You are here

Confessions Of a Pregnant Nutritionist

Riding the Waves

Whoever coined the term "morning sickness" was clearly never pregnant. As most expectant women know, that queasy just-got-off-the-worst-roller-coaster-ride-of-your-life feeling does not magically dissipate when the clock strikes noon. Sometimes, it lasts all day and night. At least for me it did.

That awful, perpetual nausea was my first stumbling block on the path to the perfect diet. For my first three months of pregnancy, I couldn't so much as look at a vegetable if I wasn't near a bathroom. There was just no way I could swallow even a bite of spinach, asparagus, or any similar birth defect-preventing, folic acid-rich veggie. I couldn't even stomach the idea of meat, chicken, or fish -- those all-important prenatal sources of protein and iron.

Truth be told, all I could really eat for three months was cream of wheat, grapefruit, hot chocolate, pizza, mashed potatoes, bagels, and Saltine crackers -- not exactly a nutritionally stellar combination. In fact, it's a combination of foods that could have easily added up to a dietary nightmare -- too few nutrients and too many calories. I was, however, able to use my professional wiles to avoid that trap.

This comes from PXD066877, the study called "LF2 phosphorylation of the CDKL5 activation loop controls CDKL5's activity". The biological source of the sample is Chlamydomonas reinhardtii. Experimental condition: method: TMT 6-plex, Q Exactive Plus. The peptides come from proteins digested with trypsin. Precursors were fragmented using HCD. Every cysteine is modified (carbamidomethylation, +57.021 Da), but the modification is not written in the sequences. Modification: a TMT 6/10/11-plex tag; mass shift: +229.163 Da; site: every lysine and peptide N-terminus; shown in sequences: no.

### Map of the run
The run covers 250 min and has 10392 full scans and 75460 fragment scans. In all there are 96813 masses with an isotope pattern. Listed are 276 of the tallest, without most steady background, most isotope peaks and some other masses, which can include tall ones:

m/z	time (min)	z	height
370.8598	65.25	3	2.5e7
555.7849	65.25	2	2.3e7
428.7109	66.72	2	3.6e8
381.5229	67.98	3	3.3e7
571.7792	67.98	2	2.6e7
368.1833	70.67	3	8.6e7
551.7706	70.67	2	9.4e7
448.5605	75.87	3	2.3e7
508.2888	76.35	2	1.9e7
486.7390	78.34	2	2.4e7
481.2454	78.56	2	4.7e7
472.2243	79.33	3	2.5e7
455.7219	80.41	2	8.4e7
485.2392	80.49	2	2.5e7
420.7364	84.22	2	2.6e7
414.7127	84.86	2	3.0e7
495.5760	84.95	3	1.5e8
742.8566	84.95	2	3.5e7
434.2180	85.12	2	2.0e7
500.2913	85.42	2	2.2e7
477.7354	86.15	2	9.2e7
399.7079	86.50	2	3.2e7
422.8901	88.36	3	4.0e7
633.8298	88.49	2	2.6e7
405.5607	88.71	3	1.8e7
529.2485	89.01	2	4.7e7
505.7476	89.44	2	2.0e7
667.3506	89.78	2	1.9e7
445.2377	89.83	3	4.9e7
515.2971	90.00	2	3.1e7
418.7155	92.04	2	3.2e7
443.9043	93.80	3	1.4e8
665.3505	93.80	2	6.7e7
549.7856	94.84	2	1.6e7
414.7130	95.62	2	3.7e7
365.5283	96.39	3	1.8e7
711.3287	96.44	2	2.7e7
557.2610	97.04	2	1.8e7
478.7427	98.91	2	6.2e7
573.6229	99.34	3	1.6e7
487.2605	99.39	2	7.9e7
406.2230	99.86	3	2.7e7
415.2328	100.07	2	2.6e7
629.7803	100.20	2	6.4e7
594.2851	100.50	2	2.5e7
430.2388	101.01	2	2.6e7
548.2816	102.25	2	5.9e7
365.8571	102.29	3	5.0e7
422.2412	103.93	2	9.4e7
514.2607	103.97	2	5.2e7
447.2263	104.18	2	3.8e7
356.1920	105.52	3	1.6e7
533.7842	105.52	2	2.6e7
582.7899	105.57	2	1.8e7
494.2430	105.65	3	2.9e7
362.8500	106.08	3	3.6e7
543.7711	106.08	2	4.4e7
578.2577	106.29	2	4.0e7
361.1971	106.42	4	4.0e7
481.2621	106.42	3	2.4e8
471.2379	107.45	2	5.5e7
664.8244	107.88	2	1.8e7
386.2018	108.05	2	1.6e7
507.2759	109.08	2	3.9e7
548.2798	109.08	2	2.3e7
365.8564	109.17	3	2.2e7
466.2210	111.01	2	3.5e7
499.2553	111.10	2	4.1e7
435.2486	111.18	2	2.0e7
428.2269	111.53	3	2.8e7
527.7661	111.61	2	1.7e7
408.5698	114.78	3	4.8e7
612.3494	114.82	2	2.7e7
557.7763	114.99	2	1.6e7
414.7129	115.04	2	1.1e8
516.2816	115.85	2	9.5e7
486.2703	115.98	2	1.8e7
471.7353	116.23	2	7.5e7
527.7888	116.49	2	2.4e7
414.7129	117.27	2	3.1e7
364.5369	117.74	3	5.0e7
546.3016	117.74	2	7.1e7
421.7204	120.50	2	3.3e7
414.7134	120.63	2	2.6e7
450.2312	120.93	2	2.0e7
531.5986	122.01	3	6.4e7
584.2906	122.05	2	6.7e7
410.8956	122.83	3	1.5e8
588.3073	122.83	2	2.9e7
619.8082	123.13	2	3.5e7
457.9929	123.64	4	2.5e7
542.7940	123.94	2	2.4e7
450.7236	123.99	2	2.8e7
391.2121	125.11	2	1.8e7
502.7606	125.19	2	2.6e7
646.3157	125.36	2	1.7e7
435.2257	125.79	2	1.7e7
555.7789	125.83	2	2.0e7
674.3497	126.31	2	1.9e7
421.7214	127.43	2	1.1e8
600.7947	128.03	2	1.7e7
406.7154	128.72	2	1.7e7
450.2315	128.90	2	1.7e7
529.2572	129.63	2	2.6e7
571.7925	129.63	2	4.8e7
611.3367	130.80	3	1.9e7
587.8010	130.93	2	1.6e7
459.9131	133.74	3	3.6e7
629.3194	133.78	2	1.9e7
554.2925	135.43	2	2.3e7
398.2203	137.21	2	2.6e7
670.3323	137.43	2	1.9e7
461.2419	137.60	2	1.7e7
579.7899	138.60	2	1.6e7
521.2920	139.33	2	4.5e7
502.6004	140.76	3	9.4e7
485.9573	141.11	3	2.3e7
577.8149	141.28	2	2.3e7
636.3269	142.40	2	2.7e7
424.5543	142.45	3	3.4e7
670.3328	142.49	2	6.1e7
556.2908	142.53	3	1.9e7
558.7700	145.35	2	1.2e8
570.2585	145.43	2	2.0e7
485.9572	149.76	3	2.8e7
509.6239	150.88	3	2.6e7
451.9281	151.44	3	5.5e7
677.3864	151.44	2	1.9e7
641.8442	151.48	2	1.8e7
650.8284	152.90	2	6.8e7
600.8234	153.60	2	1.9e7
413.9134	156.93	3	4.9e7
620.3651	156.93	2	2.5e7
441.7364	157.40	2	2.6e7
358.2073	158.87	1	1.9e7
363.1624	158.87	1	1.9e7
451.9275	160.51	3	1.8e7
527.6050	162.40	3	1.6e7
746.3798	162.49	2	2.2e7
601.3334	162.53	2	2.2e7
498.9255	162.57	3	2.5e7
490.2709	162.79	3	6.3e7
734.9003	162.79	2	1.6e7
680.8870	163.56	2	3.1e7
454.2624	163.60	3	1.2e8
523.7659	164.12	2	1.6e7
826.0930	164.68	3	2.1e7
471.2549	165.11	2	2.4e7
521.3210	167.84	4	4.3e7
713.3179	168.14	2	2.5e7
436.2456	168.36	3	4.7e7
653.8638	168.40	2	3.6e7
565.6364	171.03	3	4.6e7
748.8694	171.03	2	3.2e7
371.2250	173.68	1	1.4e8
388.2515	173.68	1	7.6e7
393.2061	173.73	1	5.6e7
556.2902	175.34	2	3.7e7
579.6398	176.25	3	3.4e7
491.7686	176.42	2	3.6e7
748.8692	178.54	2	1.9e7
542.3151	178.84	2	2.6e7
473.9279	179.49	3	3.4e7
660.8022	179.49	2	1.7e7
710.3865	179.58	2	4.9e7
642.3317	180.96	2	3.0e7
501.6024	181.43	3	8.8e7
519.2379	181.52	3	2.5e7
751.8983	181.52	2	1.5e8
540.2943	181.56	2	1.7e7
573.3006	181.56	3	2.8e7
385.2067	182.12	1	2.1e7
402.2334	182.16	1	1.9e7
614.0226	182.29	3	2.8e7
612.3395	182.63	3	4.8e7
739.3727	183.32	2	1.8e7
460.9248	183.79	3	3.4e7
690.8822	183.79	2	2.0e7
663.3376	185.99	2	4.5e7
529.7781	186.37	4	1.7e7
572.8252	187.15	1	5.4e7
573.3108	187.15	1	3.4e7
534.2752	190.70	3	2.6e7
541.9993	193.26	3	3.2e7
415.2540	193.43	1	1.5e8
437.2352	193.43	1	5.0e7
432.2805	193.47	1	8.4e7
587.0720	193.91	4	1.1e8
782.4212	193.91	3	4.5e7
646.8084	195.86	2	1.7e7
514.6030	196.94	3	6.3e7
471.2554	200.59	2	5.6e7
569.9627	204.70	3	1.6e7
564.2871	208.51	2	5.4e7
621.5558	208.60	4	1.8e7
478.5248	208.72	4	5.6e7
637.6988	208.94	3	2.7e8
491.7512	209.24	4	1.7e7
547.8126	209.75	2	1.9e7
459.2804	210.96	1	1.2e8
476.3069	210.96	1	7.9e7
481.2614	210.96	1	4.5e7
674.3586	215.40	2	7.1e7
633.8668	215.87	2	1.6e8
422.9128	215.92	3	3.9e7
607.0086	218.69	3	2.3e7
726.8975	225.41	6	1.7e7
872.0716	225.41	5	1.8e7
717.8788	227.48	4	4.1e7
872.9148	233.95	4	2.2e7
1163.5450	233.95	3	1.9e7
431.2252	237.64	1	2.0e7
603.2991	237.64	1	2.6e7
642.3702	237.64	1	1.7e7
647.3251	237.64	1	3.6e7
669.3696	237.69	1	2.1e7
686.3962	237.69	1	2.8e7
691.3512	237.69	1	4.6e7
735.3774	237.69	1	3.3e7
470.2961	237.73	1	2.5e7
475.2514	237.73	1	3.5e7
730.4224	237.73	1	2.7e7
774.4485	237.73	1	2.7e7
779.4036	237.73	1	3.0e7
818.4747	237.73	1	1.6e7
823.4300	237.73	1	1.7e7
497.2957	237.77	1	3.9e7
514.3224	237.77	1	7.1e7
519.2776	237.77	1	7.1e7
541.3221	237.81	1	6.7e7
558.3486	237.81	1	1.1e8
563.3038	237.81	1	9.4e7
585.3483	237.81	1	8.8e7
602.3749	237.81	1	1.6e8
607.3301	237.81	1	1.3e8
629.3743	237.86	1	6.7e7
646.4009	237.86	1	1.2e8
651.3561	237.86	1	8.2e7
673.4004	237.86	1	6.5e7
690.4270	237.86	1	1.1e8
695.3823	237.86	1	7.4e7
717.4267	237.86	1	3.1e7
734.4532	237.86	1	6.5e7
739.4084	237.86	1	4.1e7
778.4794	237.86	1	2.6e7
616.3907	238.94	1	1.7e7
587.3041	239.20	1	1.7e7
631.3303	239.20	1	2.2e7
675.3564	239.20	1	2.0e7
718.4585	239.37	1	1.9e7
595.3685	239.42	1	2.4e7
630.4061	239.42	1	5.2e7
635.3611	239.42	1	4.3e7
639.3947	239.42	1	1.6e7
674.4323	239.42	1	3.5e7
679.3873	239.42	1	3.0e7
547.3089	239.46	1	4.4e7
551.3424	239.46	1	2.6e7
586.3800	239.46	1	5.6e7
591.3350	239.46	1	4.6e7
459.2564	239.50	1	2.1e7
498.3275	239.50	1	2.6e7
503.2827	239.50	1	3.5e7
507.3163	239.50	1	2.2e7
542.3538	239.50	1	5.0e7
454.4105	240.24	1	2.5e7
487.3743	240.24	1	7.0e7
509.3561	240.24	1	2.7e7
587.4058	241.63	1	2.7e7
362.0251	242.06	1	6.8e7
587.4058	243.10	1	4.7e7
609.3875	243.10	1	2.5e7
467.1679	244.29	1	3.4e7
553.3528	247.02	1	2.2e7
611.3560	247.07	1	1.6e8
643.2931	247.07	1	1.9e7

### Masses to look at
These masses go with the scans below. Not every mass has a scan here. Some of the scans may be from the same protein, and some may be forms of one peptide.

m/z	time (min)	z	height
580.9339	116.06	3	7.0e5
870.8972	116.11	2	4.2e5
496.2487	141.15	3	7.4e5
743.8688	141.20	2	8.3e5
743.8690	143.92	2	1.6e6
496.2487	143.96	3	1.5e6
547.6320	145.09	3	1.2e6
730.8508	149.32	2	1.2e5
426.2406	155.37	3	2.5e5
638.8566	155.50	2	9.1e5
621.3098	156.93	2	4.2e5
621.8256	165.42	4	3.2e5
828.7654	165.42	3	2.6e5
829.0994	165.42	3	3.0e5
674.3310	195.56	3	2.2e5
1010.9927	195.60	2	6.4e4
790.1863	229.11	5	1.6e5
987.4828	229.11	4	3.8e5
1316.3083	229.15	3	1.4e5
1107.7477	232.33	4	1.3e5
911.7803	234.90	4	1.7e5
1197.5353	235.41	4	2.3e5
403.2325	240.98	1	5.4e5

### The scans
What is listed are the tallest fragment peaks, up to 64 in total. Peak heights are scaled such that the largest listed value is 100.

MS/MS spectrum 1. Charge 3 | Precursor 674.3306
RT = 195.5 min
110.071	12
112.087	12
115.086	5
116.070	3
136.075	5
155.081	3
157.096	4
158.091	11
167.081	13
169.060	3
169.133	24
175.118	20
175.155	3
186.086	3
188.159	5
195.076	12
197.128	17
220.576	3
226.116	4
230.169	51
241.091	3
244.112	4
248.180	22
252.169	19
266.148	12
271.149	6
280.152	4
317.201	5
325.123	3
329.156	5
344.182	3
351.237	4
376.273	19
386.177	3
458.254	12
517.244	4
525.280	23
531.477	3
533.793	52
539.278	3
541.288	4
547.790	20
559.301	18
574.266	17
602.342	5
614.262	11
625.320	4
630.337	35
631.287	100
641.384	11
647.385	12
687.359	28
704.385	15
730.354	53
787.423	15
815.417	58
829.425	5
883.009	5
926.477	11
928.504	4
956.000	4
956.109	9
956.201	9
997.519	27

To get the most out of my limited gastronomical repertoire, I snuck in valuable nutrients where I could and minimized empty calories as much as possible. I made my cream of wheat and hot chocolate with low-fat milk instead of water, which added calcium and protein to my diet. I also made my mashed potatoes healthier by moistening them with low-fat milk and using just a dab of butter. I whipped up easy pita pizzas at home with low-fat mozzarella instead of going for the greasy slice at my neighborhood pizza place. And instead of downing whole bagels and sleeves of Saltines to calm my stomach, I found that just a quarter of a bagel or five or six saltines did the trick (and spared me the refined-carbohydrate overload). In the end I still fell short in the iron-rich protein category, and I would have benefited from something green, but overall my diet wasn't a total disaster.

During those months of morning sickness, I was disappointed to find that my usual nausea remedy, ginger tea -- something I've recommended to dozens of pregnant clients -- was completely unappealing to me. The one thing that did keep my churning stomach at bay was to never let it get empty. That meant eating every three hours or so, even at night. (I had to forfeit precious sleep for my midnight feedings.) In the end, I learned a golden rule for dealing with morning sickness: Stomach what you can, when you can, and do your best to make the most of it.